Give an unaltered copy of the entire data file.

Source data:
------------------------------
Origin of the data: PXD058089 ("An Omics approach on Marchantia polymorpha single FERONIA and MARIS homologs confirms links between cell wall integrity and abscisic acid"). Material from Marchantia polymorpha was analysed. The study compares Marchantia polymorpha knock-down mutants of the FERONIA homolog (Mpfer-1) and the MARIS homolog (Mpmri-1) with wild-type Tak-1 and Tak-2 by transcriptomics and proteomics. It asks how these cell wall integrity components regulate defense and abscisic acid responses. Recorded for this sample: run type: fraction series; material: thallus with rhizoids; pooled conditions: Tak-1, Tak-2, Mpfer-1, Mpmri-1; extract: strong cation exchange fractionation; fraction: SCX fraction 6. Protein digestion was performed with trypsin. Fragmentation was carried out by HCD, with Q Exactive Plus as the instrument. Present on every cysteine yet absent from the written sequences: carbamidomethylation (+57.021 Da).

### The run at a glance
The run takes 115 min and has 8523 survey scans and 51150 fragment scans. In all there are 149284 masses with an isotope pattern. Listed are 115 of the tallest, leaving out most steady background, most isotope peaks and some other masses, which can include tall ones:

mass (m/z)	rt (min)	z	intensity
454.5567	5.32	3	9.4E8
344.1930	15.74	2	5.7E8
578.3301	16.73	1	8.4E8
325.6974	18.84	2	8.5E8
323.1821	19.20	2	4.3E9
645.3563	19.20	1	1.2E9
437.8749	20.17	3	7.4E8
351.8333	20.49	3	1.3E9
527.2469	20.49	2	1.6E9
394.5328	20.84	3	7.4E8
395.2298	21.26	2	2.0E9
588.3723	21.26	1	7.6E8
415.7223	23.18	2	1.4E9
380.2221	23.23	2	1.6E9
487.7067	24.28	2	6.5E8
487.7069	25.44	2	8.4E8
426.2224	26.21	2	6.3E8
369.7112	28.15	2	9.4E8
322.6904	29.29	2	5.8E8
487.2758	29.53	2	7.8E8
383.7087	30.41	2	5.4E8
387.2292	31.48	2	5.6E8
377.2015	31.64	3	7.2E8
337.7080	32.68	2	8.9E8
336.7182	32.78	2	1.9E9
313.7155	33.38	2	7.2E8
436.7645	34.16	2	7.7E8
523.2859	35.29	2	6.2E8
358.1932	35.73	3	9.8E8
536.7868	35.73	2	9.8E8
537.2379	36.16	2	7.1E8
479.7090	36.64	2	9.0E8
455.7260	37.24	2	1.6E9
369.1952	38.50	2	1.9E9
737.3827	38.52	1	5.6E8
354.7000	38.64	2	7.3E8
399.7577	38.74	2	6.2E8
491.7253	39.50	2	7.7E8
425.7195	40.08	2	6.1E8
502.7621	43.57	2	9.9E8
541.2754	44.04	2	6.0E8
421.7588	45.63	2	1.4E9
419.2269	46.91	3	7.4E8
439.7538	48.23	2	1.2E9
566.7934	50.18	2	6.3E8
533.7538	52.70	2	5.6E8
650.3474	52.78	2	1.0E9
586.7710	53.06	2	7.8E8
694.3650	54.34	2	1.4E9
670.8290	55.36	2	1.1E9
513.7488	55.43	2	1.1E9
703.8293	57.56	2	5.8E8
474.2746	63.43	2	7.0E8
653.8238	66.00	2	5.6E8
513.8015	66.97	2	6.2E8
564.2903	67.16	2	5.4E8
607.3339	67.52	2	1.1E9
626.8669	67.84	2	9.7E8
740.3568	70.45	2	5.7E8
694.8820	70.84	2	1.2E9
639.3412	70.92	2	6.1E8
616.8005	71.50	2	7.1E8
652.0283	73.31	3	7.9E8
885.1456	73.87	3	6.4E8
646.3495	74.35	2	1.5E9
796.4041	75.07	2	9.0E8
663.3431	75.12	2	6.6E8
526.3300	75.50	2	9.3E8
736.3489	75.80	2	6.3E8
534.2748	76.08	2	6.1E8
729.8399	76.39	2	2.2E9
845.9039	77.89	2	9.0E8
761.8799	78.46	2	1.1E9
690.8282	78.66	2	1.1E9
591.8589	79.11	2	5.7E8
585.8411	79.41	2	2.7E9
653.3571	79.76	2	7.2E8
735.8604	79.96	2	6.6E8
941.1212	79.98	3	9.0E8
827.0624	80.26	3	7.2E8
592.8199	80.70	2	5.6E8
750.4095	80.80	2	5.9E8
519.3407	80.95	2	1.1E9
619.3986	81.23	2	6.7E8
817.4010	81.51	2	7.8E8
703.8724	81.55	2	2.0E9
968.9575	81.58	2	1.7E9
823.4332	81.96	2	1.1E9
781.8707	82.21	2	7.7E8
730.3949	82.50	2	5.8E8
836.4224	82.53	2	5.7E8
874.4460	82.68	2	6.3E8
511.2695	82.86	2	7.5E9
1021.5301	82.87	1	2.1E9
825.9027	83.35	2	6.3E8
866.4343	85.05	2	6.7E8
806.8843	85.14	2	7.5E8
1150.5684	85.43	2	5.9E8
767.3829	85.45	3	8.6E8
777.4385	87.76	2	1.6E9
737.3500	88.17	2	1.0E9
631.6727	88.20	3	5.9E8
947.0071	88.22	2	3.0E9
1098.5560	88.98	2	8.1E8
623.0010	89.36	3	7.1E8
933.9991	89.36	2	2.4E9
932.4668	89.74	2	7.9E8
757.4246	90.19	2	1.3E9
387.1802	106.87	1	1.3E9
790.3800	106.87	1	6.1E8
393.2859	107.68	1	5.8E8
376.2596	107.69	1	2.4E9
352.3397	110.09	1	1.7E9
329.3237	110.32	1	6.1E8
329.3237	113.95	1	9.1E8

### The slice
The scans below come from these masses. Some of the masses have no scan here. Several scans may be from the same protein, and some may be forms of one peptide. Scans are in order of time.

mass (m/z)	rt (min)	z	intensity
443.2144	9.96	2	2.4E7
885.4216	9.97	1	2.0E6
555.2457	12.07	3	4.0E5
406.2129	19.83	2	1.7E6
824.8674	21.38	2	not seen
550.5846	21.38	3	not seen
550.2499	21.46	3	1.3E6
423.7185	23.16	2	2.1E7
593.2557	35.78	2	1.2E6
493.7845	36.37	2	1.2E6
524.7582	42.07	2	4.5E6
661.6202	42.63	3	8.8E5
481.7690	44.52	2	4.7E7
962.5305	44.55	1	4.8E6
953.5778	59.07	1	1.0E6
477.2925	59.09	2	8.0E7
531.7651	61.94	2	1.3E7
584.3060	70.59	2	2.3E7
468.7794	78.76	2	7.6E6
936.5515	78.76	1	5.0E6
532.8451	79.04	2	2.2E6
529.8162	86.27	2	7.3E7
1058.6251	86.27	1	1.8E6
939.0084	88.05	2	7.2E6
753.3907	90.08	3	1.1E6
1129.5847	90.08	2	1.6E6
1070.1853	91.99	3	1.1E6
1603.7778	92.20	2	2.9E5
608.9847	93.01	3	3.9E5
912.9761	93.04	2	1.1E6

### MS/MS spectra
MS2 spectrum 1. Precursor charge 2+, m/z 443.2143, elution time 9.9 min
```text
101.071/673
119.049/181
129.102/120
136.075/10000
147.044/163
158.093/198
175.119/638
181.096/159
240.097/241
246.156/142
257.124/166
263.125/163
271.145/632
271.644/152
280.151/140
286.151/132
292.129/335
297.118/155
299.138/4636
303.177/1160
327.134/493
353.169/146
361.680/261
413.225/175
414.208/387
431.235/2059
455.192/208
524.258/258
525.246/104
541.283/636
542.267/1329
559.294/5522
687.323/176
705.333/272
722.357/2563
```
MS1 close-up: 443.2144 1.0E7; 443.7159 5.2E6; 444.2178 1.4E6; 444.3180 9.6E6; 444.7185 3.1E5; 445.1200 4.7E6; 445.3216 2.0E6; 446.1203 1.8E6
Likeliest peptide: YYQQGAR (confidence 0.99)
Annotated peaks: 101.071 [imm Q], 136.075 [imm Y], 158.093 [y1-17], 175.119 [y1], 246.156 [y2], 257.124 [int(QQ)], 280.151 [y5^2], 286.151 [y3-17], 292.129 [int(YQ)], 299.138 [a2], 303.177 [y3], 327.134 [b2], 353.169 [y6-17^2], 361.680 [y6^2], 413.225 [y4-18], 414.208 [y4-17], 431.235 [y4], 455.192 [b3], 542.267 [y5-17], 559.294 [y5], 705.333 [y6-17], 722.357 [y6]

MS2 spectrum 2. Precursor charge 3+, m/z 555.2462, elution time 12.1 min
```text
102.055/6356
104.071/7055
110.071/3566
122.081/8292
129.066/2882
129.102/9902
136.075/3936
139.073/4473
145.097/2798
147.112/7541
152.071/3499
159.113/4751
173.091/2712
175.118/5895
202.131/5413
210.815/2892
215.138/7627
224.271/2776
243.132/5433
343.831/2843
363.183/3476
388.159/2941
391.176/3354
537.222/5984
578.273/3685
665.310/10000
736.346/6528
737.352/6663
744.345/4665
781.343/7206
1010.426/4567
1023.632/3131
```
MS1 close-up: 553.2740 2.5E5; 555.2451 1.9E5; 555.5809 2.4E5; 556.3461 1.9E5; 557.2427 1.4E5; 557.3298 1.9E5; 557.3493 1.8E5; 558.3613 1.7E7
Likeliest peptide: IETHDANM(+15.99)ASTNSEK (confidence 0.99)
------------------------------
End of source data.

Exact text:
Origin of the data: PXD058089 ("An Omics approach on Marchantia polymorpha single FERONIA and MARIS homologs confirms links between cell wall integrity and abscisic acid"). Material from Marchantia polymorpha was analysed. The study compares Marchantia polymorpha knock-down mutants of the FERONIA homolog (Mpfer-1) and the MARIS homolog (Mpmri-1) with wild-type Tak-1 and Tak-2 by transcriptomics and proteomics. It asks how these cell wall integrity components regulate defense and abscisic acid responses. Recorded for this sample: run type: fraction series; material: thallus with rhizoids; pooled conditions: Tak-1, Tak-2, Mpfer-1, Mpmri-1; extract: strong cation exchange fractionation; fraction: SCX fraction 6. Protein digestion was performed with trypsin. Fragmentation was carried out by HCD, with Q Exactive Plus as the instrument. Present on every cysteine yet absent from the written sequences: carbamidomethylation (+57.021 Da).

### The run at a glance
The run takes 115 min and has 8523 survey scans and 51150 fragment scans. In all there are 149284 masses with an isotope pattern. Listed are 115 of the tallest, leaving out most steady background, most isotope peaks and some other masses, which can include tall ones:

mass (m/z)	rt (min)	z	intensity
454.5567	5.32	3	9.4E8
344.1930	15.74	2	5.7E8
578.3301	16.73	1	8.4E8
325.6974	18.84	2	8.5E8
323.1821	19.20	2	4.3E9
645.3563	19.20	1	1.2E9
437.8749	20.17	3	7.4E8
351.8333	20.49	3	1.3E9
527.2469	20.49	2	1.6E9
394.5328	20.84	3	7.4E8
395.2298	21.26	2	2.0E9
588.3723	21.26	1	7.6E8
415.7223	23.18	2	1.4E9
380.2221	23.23	2	1.6E9
487.7067	24.28	2	6.5E8
487.7069	25.44	2	8.4E8
426.2224	26.21	2	6.3E8
369.7112	28.15	2	9.4E8
322.6904	29.29	2	5.8E8
487.2758	29.53	2	7.8E8
383.7087	30.41	2	5.4E8
387.2292	31.48	2	5.6E8
377.2015	31.64	3	7.2E8
337.7080	32.68	2	8.9E8
336.7182	32.78	2	1.9E9
313.7155	33.38	2	7.2E8
436.7645	34.16	2	7.7E8
523.2859	35.29	2	6.2E8
358.1932	35.73	3	9.8E8
536.7868	35.73	2	9.8E8
537.2379	36.16	2	7.1E8
479.7090	36.64	2	9.0E8
455.7260	37.24	2	1.6E9
369.1952	38.50	2	1.9E9
737.3827	38.52	1	5.6E8
354.7000	38.64	2	7.3E8
399.7577	38.74	2	6.2E8
491.7253	39.50	2	7.7E8
425.7195	40.08	2	6.1E8
502.7621	43.57	2	9.9E8
541.2754	44.04	2	6.0E8
421.7588	45.63	2	1.4E9
419.2269	46.91	3	7.4E8
439.7538	48.23	2	1.2E9
566.7934	50.18	2	6.3E8
533.7538	52.70	2	5.6E8
650.3474	52.78	2	1.0E9
586.7710	53.06	2	7.8E8
694.3650	54.34	2	1.4E9
670.8290	55.36	2	1.1E9
513.7488	55.43	2	1.1E9
703.8293	57.56	2	5.8E8
474.2746	63.43	2	7.0E8
653.8238	66.00	2	5.6E8
513.8015	66.97	2	6.2E8
564.2903	67.16	2	5.4E8
607.3339	67.52	2	1.1E9
626.8669	67.84	2	9.7E8
740.3568	70.45	2	5.7E8
694.8820	70.84	2	1.2E9
639.3412	70.92	2	6.1E8
616.8005	71.50	2	7.1E8
652.0283	73.31	3	7.9E8
885.1456	73.87	3	6.4E8
646.3495	74.35	2	1.5E9
796.4041	75.07	2	9.0E8
663.3431	75.12	2	6.6E8
526.3300	75.50	2	9.3E8
736.3489	75.80	2	6.3E8
534.2748	76.08	2	6.1E8
729.8399	76.39	2	2.2E9
845.9039	77.89	2	9.0E8
761.8799	78.46	2	1.1E9
690.8282	78.66	2	1.1E9
591.8589	79.11	2	5.7E8
585.8411	79.41	2	2.7E9
653.3571	79.76	2	7.2E8
735.8604	79.96	2	6.6E8
941.1212	79.98	3	9.0E8
827.0624	80.26	3	7.2E8
592.8199	80.70	2	5.6E8
750.4095	80.80	2	5.9E8
519.3407	80.95	2	1.1E9
619.3986	81.23	2	6.7E8
817.4010	81.51	2	7.8E8
703.8724	81.55	2	2.0E9
968.9575	81.58	2	1.7E9
823.4332	81.96	2	1.1E9
781.8707	82.21	2	7.7E8
730.3949	82.50	2	5.8E8
836.4224	82.53	2	5.7E8
874.4460	82.68	2	6.3E8
511.2695	82.86	2	7.5E9
1021.5301	82.87	1	2.1E9
825.9027	83.35	2	6.3E8
866.4343	85.05	2	6.7E8
806.8843	85.14	2	7.5E8
1150.5684	85.43	2	5.9E8
767.3829	85.45	3	8.6E8
777.4385	87.76	2	1.6E9
737.3500	88.17	2	1.0E9
631.6727	88.20	3	5.9E8
947.0071	88.22	2	3.0E9
1098.5560	88.98	2	8.1E8
623.0010	89.36	3	7.1E8
933.9991	89.36	2	2.4E9
932.4668	89.74	2	7.9E8
757.4246	90.19	2	1.3E9
387.1802	106.87	1	1.3E9
790.3800	106.87	1	6.1E8
393.2859	107.68	1	5.8E8
376.2596	107.69	1	2.4E9
352.3397	110.09	1	1.7E9
329.3237	110.32	1	6.1E8
329.3237	113.95	1	9.1E8

### The slice
The scans below come from these masses. Some of the masses have no scan here. Several scans may be from the same protein, and some may be forms of one peptide. Scans are in order of time.

mass (m/z)	rt (min)	z	intensity
443.2144	9.96	2	2.4E7
885.4216	9.97	1	2.0E6
555.2457	12.07	3	4.0E5
406.2129	19.83	2	1.7E6
824.8674	21.38	2	not seen
550.5846	21.38	3	not seen
550.2499	21.46	3	1.3E6
423.7185	23.16	2	2.1E7
593.2557	35.78	2	1.2E6
493.7845	36.37	2	1.2E6
524.7582	42.07	2	4.5E6
661.6202	42.63	3	8.8E5
481.7690	44.52	2	4.7E7
962.5305	44.55	1	4.8E6
953.5778	59.07	1	1.0E6
477.2925	59.09	2	8.0E7
531.7651	61.94	2	1.3E7
584.3060	70.59	2	2.3E7
468.7794	78.76	2	7.6E6
936.5515	78.76	1	5.0E6
532.8451	79.04	2	2.2E6
529.8162	86.27	2	7.3E7
1058.6251	86.27	1	1.8E6
939.0084	88.05	2	7.2E6
753.3907	90.08	3	1.1E6
1129.5847	90.08	2	1.6E6
1070.1853	91.99	3	1.1E6
1603.7778	92.20	2	2.9E5
608.9847	93.01	3	3.9E5
912.9761	93.04	2	1.1E6

### MS/MS spectra
MS2 spectrum 1. Precursor charge 2+, m/z 443.2143, elution time 9.9 min
```text
101.071/673
119.049/181
129.102/120
136.075/10000
147.044/163
158.093/198
175.119/638
181.096/159
240.097/241
246.156/142
257.124/166
263.125/163
271.145/632
271.644/152
280.151/140
286.151/132
292.129/335
297.118/155
299.138/4636
303.177/1160
327.134/493
353.169/146
361.680/261
413.225/175
414.208/387
431.235/2059
455.192/208
524.258/258
525.246/104
541.283/636
542.267/1329
559.294/5522
687.323/176
705.333/272
722.357/2563
```
MS1 close-up: 443.2144 1.0E7; 443.7159 5.2E6; 444.2178 1.4E6; 444.3180 9.6E6; 444.7185 3.1E5; 445.1200 4.7E6; 445.3216 2.0E6; 446.1203 1.8E6
Likeliest peptide: YYQQGAR (confidence 0.99)
Annotated peaks: 101.071 [imm Q], 136.075 [imm Y], 158.093 [y1-17], 175.119 [y1], 246.156 [y2], 257.124 [int(QQ)], 280.151 [y5^2], 286.151 [y3-17], 292.129 [int(YQ)], 299.138 [a2], 303.177 [y3], 327.134 [b2], 353.169 [y6-17^2], 361.680 [y6^2], 413.225 [y4-18], 414.208 [y4-17], 431.235 [y4], 455.192 [b3], 542.267 [y5-17], 559.294 [y5], 705.333 [y6-17], 722.357 [y6]

MS2 spectrum 2. Precursor charge 3+, m/z 555.2462, elution time 12.1 min
```text
102.055/6356
104.071/7055
110.071/3566
122.081/8292
129.066/2882
129.102/9902
136.075/3936
139.073/4473
145.097/2798
147.112/7541
152.071/3499
159.113/4751
173.091/2712
175.118/5895
202.131/5413
210.815/2892
215.138/7627
224.271/2776
243.132/5433
343.831/2843
363.183/3476
388.159/2941
391.176/3354
537.222/5984
578.273/3685
665.310/10000
736.346/6528
737.352/6663
744.345/4665
781.343/7206
1010.426/4567
1023.632/3131
```
MS1 close-up: 553.2740 2.5E5; 555.2451 1.9E5; 555.5809 2.4E5; 556.3461 1.9E5; 557.2427 1.4E5; 557.3298 1.9E5; 557.3493 1.8E5; 558.3613 1.7E7
Likeliest peptide: IETHDANM(+15.99)ASTNSEK (confidence 0.99)